Revolution (meaning): overthrow, change, movement.
In a recent interview in The Guardian film director Houda Benyamin evoked the 1968 ‘revolts’: ‘anger was understood and translated by an intelligentsia: authors, intellectuals, artists, who then formulated demands and so made progress.’
This spirit of revolutionary progress permeates this exhaustive and informative exhibition (covering 1966 – 1970) at London’s V&A which illustrates how close a collective mind-set (united by a belief in better for all) came to a rearrangement of the world’s hierarchical structures and norms. This mass consensus to effect positive change for the greater good seemed achievable with love all you needed (apparently).
To set the scene, renowned DJ John Peel’s LP record sleeves are dotted round the entrance which combined with the headphones (cumbersome although essential; wherever you wander the information follows) provide a soundtrack that help navigate you through an audio-visual chronological derive through this timeframe.
Each room/segment is dedicated to a time/period/moment with these memoirs and memories (of an unprecedented spiritual awakening/consciousness uprising) reminding of this rejection of the past/passed. This is a hyper-sensory journey, you see, can touch (some exhibits), hear (the sounds) and almost ‘smell’ the 60s. Taste is mandatory.
Art schools were fundamental sites: intellectual, democratised avenues for the working class, individual betterment not the preserve of the gentry. The tour expertly articulates the ‘youth driven’ revolutions in identity, beliefs, politics, consumption, living and communication that contributed to new ways of thinking, living and being. Music, fashion, art, literature and technology all contributed to a forward-thinking, backward-discarding momentum, the desire to push on and avoid the mistakes of the past.
At the crux was music; music that inflamed thought, inspired creation, energetic and transcendent acting as a conduit for pure expression and unity. At its core (and arguably still the case) are The Beatles, whose influence infiltrated global culture through messages of love, peace and questioning the status quo.
Fashionable hip boutiques like BIBA and Granny takes a trip and cool zones such as the mythological Carnaby Street were at the epicentre of fashion; at odds with today’s facsimile of bland consumerism and identikit conformism. The exhibition has tangible artefacts such as Mary Quant’s miniskirt (how a hemline shook the world!) to encased Beatles suits (Lennon and Harrison Sgt Pepper outfits, Jane Fonda’s Barbarella costume,) clothes as a form of autonomy and generation gap signifiers.
The penultimate ‘experience’ is an ersatz ‘festival area’ replete with a large screen showing concert footage and bean bags further mollycoddling the youth of today, the only misstep of the day. It serves to remind that festivals have gone from free spaces to fee-places.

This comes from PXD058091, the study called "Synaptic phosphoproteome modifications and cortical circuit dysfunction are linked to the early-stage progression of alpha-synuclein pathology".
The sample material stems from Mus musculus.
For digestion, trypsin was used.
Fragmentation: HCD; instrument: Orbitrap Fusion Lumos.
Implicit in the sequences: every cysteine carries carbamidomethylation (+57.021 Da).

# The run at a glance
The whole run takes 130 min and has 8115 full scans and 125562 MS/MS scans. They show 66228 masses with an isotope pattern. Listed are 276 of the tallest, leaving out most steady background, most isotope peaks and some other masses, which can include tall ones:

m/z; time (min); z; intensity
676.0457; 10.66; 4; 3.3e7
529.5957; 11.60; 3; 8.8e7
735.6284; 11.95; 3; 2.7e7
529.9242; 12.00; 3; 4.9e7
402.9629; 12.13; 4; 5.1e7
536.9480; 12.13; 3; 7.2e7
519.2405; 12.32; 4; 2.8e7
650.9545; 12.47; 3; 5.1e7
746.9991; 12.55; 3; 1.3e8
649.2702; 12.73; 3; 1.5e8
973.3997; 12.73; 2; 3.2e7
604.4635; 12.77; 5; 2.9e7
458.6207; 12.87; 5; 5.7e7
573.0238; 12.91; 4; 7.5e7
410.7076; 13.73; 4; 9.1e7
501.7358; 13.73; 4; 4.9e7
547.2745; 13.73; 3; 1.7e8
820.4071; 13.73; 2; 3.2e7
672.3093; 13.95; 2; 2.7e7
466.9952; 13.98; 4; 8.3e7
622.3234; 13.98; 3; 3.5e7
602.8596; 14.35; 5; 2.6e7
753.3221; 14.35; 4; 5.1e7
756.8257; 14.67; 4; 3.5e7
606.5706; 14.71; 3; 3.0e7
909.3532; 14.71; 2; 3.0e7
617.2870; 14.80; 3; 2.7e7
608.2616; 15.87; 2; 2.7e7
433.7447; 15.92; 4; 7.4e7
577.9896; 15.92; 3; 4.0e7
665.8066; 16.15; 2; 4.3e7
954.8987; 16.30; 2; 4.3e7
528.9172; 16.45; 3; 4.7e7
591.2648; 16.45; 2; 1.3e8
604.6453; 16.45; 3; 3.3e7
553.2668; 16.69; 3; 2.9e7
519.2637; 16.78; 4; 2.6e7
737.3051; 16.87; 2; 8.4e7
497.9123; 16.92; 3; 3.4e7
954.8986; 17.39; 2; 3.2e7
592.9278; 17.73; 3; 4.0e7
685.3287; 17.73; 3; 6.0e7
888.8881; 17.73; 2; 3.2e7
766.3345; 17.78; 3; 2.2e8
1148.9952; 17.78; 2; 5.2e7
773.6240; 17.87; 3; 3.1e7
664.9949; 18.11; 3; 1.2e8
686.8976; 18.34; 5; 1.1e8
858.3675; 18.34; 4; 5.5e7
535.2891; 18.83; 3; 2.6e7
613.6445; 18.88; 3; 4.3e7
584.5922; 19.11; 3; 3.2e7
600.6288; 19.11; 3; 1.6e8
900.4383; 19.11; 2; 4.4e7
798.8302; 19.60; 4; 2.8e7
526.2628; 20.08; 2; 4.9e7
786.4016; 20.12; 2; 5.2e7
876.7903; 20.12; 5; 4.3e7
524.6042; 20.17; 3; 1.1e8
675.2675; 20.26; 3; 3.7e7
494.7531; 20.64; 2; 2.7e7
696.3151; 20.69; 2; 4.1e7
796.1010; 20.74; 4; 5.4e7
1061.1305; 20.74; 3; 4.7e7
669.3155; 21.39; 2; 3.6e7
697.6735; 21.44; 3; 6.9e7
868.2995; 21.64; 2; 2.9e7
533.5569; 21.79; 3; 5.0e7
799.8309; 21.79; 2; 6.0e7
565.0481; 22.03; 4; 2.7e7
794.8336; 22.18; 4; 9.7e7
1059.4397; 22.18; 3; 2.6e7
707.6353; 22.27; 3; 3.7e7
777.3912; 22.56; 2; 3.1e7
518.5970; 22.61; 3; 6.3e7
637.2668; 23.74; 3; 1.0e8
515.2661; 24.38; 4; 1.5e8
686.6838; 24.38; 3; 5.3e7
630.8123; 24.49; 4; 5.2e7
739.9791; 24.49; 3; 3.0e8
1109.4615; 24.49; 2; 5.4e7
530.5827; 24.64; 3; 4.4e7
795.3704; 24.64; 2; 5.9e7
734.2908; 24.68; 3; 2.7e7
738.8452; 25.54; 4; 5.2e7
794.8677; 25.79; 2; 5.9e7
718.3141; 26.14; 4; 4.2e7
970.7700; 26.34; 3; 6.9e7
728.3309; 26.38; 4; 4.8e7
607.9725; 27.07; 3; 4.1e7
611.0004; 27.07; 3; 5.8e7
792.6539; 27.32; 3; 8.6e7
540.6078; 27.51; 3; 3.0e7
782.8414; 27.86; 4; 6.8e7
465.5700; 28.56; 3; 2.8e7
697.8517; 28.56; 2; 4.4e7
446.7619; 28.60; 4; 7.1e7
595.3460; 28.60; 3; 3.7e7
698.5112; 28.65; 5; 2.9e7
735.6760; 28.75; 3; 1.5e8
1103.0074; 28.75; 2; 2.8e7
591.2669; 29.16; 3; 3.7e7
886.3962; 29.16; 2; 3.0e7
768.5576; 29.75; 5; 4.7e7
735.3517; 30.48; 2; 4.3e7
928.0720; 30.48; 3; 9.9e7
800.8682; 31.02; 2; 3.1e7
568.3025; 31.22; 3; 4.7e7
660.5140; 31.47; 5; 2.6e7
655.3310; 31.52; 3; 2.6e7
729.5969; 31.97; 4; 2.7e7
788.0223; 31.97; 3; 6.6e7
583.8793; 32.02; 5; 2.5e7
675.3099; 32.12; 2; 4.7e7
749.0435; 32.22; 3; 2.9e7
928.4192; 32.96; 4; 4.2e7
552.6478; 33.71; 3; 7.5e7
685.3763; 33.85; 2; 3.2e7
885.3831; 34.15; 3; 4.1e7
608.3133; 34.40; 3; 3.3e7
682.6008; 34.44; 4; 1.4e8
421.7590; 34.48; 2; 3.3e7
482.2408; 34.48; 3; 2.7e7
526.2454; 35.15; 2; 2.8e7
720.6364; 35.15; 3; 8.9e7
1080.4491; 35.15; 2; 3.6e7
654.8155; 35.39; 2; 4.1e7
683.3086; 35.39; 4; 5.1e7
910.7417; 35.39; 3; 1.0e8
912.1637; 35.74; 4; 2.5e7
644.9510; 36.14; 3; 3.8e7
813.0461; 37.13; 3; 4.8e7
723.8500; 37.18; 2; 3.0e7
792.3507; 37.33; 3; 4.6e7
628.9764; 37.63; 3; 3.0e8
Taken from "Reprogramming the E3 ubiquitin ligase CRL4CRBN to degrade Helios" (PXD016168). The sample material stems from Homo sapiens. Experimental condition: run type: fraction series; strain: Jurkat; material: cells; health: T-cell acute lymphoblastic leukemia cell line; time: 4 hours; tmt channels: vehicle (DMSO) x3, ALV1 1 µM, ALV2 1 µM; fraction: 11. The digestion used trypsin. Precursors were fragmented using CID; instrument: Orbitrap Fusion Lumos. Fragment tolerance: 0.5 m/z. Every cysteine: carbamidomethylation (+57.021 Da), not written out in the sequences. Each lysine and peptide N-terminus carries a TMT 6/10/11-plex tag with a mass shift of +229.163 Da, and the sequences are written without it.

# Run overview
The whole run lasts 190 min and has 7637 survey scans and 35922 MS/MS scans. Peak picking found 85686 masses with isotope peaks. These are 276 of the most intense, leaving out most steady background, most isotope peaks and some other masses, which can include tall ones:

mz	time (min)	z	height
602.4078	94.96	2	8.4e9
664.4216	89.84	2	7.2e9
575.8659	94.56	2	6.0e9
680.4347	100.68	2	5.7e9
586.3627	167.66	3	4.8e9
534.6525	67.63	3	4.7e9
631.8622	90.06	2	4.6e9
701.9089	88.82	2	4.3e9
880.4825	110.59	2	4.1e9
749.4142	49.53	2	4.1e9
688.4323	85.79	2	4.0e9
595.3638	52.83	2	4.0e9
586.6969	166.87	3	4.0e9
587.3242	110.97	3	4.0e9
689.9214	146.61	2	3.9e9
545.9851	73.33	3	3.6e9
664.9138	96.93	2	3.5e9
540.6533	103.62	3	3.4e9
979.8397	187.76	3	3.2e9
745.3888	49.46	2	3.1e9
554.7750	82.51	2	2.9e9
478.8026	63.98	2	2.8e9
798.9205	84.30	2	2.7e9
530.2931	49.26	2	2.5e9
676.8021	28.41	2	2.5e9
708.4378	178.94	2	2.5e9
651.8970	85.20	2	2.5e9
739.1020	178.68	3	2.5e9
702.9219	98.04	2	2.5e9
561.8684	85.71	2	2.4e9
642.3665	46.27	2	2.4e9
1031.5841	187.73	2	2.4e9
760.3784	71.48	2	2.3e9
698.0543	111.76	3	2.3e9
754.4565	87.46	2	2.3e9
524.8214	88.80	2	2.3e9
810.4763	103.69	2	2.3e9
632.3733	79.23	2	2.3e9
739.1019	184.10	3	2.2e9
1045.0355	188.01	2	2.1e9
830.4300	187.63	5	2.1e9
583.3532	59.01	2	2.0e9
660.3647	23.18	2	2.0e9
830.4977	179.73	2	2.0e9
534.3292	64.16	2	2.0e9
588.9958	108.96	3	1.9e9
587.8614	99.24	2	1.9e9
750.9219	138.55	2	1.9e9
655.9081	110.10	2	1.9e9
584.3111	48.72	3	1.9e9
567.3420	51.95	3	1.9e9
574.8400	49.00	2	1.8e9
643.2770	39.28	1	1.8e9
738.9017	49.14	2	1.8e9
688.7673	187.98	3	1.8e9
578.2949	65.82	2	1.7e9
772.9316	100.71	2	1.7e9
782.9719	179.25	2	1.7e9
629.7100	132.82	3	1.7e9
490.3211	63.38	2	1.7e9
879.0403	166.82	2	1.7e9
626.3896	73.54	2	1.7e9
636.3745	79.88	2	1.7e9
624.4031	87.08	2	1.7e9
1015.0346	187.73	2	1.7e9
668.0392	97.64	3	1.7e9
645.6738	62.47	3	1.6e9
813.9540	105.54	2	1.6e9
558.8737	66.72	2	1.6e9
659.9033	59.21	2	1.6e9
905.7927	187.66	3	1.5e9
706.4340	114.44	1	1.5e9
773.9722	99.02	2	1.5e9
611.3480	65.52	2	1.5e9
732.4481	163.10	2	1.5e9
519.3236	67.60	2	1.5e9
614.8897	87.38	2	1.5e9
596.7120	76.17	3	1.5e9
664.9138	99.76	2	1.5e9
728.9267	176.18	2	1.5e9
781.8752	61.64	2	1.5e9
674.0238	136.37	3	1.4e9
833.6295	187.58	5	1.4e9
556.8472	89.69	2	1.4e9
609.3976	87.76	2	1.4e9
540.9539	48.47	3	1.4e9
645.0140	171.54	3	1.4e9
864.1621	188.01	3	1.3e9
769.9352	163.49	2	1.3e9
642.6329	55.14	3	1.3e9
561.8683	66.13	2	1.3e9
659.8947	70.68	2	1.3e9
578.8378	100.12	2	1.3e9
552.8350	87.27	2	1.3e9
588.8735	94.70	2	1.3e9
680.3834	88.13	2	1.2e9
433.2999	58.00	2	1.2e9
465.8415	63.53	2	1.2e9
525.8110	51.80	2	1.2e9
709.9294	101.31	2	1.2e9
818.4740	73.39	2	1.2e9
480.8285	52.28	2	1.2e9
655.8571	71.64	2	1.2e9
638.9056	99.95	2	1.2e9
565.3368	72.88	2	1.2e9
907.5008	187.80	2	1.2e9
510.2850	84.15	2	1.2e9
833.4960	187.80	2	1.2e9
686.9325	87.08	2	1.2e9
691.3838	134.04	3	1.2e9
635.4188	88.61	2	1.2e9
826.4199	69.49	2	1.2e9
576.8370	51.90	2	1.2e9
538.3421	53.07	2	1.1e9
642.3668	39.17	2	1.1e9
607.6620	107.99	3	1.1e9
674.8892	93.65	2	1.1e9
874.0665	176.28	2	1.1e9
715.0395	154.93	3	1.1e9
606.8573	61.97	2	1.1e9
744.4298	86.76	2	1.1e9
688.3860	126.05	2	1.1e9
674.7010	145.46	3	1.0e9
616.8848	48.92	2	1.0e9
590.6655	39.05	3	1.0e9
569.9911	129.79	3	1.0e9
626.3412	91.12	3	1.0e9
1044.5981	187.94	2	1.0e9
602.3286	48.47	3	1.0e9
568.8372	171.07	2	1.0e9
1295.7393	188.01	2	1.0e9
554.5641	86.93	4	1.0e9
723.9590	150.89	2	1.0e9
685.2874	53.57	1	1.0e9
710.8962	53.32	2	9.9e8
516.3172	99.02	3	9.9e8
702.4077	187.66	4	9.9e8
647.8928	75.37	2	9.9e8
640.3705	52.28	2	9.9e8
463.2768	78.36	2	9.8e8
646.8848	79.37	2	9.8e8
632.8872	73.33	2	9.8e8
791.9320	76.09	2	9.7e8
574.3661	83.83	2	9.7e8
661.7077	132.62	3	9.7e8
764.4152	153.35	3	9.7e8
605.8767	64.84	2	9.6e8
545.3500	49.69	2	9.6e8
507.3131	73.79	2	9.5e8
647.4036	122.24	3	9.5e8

If the purpose of art is to act as a portal, to transport you to a time, a space and place then this succeeds on every level. This outstanding exhibition forensically shows how these four years (albeit brief) shook the world yet by its very existence the exhibition also highlights how the revolution has been commodified, codified, culturefied, archived, monetised, curated and historicised which begs the question: what have we learned? Youth wasn’t always wasted on the young; technology’s utopian ideals have turned into a net of surveillance and web of entrapment; culture/society has gone from ‘we’ to me’ from thy to I, universalism and unity to atomisation and narcissism.
The past can help contextualise the present and in this case it suggests that we currently exist in an ever infantilised culture of regressed adolescence, a ‘life’ mediated and ‘lived’ through ‘things’, what culture is there to counter if it’s all happening NOW via tech-retrieval ? Rebellion is seemingly confined to being ‘just a click away’, a vicarious participation the flame feels extinguished. It is difficult to imagine a parallel period being remembered in 50 years’ time, with today’s retrofestishising creating a sense of ‘lostalgia’: a denied future.
In these disenfranchised times of austerity, inequality, disparity and overt geopolitical chicanery this time-travelling tour is a stark reminder of how (little) progress has been made, regression is the new world order. All gains subsequently regained.
As the titular song continues: ‘Well, you know, we all want to change the world’. Don’t we? This lot gave it a shot.
This post was written by a RWL Guest Blogger – Kevin Quinn writes reviews and articles about music and film for various websites, including his blog ActionTimeVision. Images © Victoria and Albert Museum. The exhibition You Say You Want a Revolution? Records and Rebels 1966 – 1970 runs until 26 February 2017.